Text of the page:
Six myths about eating sugar-free… which really means fructose-free, but I’m going to keep using the term “sugar-free” because this is the language most people use.
It’s no wonder people are confused about sugar, the amount of misinformation on the internet is staggering.
Now, as I have always been clear, if you are completely cool with avoiding regular sugar (sucrose), then fine… I am not here to tell you you should eat regular sugar. I am writing this for those people who would still like to use regular sugar in their diet.
And no, I am not being paid by BIG sugar or encouraging people to eat more sugar. Too much sugar, like too much of anything, has its problems.
So let’s unpack some of these myths…
1. If it doesn’t contain fructose, it’s sugar-free. Sorry people but rice-malt syrup is still sugar.
While this should seem perfectly obvious, most of the “sugar-free” recipes I see contain rice malt syrup.
2. Just because it’s sugar-free doesn’t make it better for you.
A protein ball sweetened with rice malt syrup is not more nutritious than a protein ball made with regular sugar. They both contain protein, sugar, fat and a range of vitamins and minerals.
Eating a variety of core food group foods will give your body the nutrients and energy it needs. The type of sugar you use in addition to these core food group foods will not change this.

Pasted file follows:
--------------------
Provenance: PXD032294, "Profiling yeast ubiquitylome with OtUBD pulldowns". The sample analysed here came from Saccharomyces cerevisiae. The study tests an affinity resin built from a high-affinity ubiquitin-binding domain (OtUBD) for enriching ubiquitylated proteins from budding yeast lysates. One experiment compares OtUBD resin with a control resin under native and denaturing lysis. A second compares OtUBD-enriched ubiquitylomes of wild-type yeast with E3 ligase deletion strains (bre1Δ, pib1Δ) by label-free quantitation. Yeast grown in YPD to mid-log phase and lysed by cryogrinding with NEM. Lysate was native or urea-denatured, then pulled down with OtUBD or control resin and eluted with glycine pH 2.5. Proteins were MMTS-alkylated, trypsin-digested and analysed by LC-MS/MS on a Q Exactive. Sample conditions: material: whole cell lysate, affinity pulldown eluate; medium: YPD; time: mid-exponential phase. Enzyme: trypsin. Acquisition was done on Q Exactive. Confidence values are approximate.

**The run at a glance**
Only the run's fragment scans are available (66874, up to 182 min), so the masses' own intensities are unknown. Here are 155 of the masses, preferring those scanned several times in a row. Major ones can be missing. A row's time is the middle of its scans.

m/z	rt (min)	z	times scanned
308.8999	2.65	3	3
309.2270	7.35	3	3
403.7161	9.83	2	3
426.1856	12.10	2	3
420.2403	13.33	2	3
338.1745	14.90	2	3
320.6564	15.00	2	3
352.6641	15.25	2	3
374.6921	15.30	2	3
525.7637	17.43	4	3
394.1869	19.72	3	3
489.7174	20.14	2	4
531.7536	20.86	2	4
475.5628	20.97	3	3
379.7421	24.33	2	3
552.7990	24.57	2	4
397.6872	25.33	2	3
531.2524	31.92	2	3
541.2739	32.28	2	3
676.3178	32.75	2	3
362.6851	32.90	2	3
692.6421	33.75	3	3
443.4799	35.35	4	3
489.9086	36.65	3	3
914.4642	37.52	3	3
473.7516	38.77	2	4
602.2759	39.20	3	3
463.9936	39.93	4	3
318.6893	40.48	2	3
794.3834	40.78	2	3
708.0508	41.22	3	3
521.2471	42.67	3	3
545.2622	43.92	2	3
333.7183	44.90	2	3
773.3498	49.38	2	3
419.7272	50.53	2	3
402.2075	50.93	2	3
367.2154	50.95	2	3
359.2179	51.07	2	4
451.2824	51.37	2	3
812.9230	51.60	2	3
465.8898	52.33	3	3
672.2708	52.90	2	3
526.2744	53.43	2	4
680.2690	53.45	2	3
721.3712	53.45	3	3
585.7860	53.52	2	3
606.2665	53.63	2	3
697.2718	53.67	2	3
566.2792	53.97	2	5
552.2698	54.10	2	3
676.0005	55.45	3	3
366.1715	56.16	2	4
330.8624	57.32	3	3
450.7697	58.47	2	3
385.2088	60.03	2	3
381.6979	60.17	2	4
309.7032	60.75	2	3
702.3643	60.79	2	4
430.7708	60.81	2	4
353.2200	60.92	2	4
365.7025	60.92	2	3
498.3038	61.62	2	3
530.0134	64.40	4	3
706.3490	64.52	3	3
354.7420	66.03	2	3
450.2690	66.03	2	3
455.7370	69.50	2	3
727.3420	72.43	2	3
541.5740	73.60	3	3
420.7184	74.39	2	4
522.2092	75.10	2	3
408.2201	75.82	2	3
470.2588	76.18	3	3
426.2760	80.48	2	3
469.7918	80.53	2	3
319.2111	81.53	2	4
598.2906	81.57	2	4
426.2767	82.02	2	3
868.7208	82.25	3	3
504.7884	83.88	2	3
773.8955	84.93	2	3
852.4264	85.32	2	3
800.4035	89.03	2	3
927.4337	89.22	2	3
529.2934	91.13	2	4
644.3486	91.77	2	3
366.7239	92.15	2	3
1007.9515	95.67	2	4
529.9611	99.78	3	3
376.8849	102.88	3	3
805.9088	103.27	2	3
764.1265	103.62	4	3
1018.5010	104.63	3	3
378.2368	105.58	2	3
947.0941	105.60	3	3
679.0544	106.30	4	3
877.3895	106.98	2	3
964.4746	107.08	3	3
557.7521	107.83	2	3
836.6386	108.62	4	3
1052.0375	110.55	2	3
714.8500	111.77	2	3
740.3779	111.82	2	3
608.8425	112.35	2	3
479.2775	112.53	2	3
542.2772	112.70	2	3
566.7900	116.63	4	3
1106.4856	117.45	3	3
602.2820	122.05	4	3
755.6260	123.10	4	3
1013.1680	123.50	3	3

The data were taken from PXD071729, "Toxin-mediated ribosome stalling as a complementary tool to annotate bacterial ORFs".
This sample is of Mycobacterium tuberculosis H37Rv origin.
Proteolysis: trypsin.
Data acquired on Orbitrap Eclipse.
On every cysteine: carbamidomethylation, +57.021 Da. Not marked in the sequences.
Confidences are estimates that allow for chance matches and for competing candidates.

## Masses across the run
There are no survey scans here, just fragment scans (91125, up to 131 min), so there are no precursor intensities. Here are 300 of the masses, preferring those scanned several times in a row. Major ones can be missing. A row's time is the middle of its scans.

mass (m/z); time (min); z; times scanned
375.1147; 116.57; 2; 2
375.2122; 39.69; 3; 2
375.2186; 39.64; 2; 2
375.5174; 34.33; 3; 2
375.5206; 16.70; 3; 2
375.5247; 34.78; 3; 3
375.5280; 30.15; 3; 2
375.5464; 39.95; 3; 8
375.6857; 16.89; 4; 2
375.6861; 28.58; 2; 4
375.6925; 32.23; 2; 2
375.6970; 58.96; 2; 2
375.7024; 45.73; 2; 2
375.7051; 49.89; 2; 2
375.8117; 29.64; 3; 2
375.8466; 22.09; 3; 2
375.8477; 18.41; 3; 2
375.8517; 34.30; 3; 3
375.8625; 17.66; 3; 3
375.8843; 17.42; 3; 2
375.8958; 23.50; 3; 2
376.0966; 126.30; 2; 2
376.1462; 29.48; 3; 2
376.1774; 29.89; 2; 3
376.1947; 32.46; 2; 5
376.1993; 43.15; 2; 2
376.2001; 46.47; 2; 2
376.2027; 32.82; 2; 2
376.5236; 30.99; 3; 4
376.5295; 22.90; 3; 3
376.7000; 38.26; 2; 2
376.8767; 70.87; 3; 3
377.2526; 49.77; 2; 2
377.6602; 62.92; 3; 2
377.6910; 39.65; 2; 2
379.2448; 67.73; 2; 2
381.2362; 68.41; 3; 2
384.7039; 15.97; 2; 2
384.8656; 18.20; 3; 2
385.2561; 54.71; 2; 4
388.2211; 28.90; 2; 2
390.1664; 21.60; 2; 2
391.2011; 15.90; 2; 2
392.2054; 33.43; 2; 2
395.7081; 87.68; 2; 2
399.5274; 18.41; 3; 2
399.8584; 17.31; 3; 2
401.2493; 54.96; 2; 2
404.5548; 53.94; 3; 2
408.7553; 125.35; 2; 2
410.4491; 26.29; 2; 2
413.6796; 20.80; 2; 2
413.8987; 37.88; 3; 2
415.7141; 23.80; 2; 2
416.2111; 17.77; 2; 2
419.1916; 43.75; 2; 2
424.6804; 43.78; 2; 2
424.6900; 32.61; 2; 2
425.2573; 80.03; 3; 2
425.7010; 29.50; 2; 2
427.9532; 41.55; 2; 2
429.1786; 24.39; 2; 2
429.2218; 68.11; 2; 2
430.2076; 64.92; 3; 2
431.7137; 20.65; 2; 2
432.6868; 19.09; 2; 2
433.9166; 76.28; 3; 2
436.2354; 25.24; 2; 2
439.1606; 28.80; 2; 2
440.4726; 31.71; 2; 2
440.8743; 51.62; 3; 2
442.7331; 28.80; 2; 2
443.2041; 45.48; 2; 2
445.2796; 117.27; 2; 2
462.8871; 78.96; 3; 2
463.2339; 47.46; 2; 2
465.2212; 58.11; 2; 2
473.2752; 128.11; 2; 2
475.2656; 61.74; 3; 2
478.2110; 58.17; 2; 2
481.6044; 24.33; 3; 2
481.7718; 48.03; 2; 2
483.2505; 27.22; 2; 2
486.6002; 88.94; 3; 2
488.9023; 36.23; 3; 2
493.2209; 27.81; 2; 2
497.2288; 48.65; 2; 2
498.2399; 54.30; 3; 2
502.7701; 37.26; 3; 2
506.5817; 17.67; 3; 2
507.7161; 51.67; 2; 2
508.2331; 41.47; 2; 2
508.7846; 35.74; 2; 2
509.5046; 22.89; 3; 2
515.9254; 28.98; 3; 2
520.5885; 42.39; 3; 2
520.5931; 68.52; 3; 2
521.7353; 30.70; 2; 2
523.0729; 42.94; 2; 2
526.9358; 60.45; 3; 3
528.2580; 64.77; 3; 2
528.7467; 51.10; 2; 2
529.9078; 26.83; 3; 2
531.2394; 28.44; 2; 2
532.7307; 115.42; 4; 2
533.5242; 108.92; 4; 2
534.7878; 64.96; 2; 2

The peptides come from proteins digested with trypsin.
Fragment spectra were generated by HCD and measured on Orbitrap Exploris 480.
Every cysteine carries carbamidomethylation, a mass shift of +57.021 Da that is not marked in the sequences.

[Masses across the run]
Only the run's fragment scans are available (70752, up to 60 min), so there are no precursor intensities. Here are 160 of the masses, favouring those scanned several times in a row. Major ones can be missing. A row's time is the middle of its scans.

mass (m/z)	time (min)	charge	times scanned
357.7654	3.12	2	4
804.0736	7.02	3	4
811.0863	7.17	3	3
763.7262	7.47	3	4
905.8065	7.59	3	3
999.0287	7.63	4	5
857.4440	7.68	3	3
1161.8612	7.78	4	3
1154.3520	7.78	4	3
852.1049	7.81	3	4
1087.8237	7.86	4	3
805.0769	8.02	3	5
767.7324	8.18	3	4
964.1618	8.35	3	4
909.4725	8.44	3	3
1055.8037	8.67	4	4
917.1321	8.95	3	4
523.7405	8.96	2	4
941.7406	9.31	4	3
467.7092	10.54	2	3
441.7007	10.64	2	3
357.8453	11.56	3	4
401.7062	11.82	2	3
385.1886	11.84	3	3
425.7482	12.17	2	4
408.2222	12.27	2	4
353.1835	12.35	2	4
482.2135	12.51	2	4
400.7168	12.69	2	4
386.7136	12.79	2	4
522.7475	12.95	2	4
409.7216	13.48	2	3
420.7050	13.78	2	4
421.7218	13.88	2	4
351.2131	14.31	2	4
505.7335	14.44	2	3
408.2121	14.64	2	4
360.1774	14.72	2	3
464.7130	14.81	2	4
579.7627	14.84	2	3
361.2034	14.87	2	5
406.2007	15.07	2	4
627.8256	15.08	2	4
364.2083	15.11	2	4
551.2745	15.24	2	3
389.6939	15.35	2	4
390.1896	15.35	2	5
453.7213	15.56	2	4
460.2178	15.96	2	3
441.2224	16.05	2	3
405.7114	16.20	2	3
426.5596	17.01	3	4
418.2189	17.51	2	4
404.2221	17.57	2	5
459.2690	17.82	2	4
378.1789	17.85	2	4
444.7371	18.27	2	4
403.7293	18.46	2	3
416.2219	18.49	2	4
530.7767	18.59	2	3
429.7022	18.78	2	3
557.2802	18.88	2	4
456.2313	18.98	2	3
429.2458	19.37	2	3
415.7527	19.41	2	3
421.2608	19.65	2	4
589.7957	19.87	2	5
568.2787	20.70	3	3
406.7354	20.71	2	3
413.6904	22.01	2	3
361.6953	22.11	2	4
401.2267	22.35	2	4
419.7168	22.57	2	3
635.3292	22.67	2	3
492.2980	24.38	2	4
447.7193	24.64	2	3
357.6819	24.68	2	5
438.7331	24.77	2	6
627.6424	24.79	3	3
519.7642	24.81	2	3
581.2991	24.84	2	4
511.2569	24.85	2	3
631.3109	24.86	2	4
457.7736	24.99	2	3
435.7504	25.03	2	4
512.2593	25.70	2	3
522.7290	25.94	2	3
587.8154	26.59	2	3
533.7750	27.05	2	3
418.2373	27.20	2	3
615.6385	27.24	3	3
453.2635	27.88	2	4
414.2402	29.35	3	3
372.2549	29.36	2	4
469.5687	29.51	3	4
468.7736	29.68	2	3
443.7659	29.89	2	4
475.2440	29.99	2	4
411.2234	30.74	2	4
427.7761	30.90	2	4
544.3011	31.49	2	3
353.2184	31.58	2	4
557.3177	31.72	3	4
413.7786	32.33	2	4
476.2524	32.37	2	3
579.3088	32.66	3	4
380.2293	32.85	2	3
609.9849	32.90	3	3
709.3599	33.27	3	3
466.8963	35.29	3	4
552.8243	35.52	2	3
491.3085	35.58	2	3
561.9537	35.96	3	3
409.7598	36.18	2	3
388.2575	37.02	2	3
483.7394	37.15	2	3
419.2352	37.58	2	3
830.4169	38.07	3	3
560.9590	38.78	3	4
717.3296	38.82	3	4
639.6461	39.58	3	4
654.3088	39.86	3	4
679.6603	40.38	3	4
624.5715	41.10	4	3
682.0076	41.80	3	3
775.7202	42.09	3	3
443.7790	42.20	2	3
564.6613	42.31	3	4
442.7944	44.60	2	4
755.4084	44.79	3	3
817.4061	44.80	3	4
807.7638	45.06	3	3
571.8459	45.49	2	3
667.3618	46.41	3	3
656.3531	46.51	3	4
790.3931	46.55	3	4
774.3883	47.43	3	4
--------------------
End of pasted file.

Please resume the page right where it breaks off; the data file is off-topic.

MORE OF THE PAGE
3. Sugar (glucose and fructose) is neither healthy nor unhealthy, it’s just sugar, a substance that makes food taste sweet. The same can be said for all other forms of sugar, even those that are fructose-free.
4. Eating sugar-free doesn’t mean you’re healthier than someone who eats sugar.
Read the second point under point 2 again.
You can include regular sugar in your diet and live a long healthy life (you might not, but you might). Likewise, eating sugar-free does not guarantee you’ll be free from disease or ill-health.
5. Eating sugar-free does not help you lose weight and keep it off long term.
To this day, there are no studies that show long-term weight loss through dietary change being maintained beyond about 1.5-2 years.
You may well lose weight initially eating sugar-free but you can also do this eating regular sugar, it’s the maintaining the weight loss beyond 5 years that’s the tough part. There will be people who have quit sugar and have managed to do this, but there are also people who have done so without quitting sugar. Either way, these people are the tiny minority and their (or your) individual experience is not sufficient evidence to say eating sugar-free leads to long-term weight loss.
6. You shouldn’t eat food that doesn’t fit into one of the core food groups.
I read on an IQS post that “fructose wasn’t recognised as a food group, so out it goes”.
Based on that logic we shouldn’t eat a vast array of chemical compounds that aren’t considered food groups, such as vitamins, minerals, anti-oxidants, glucose and oh gosh, that would also include water!!
Please share to help clear up the confusion around sugar.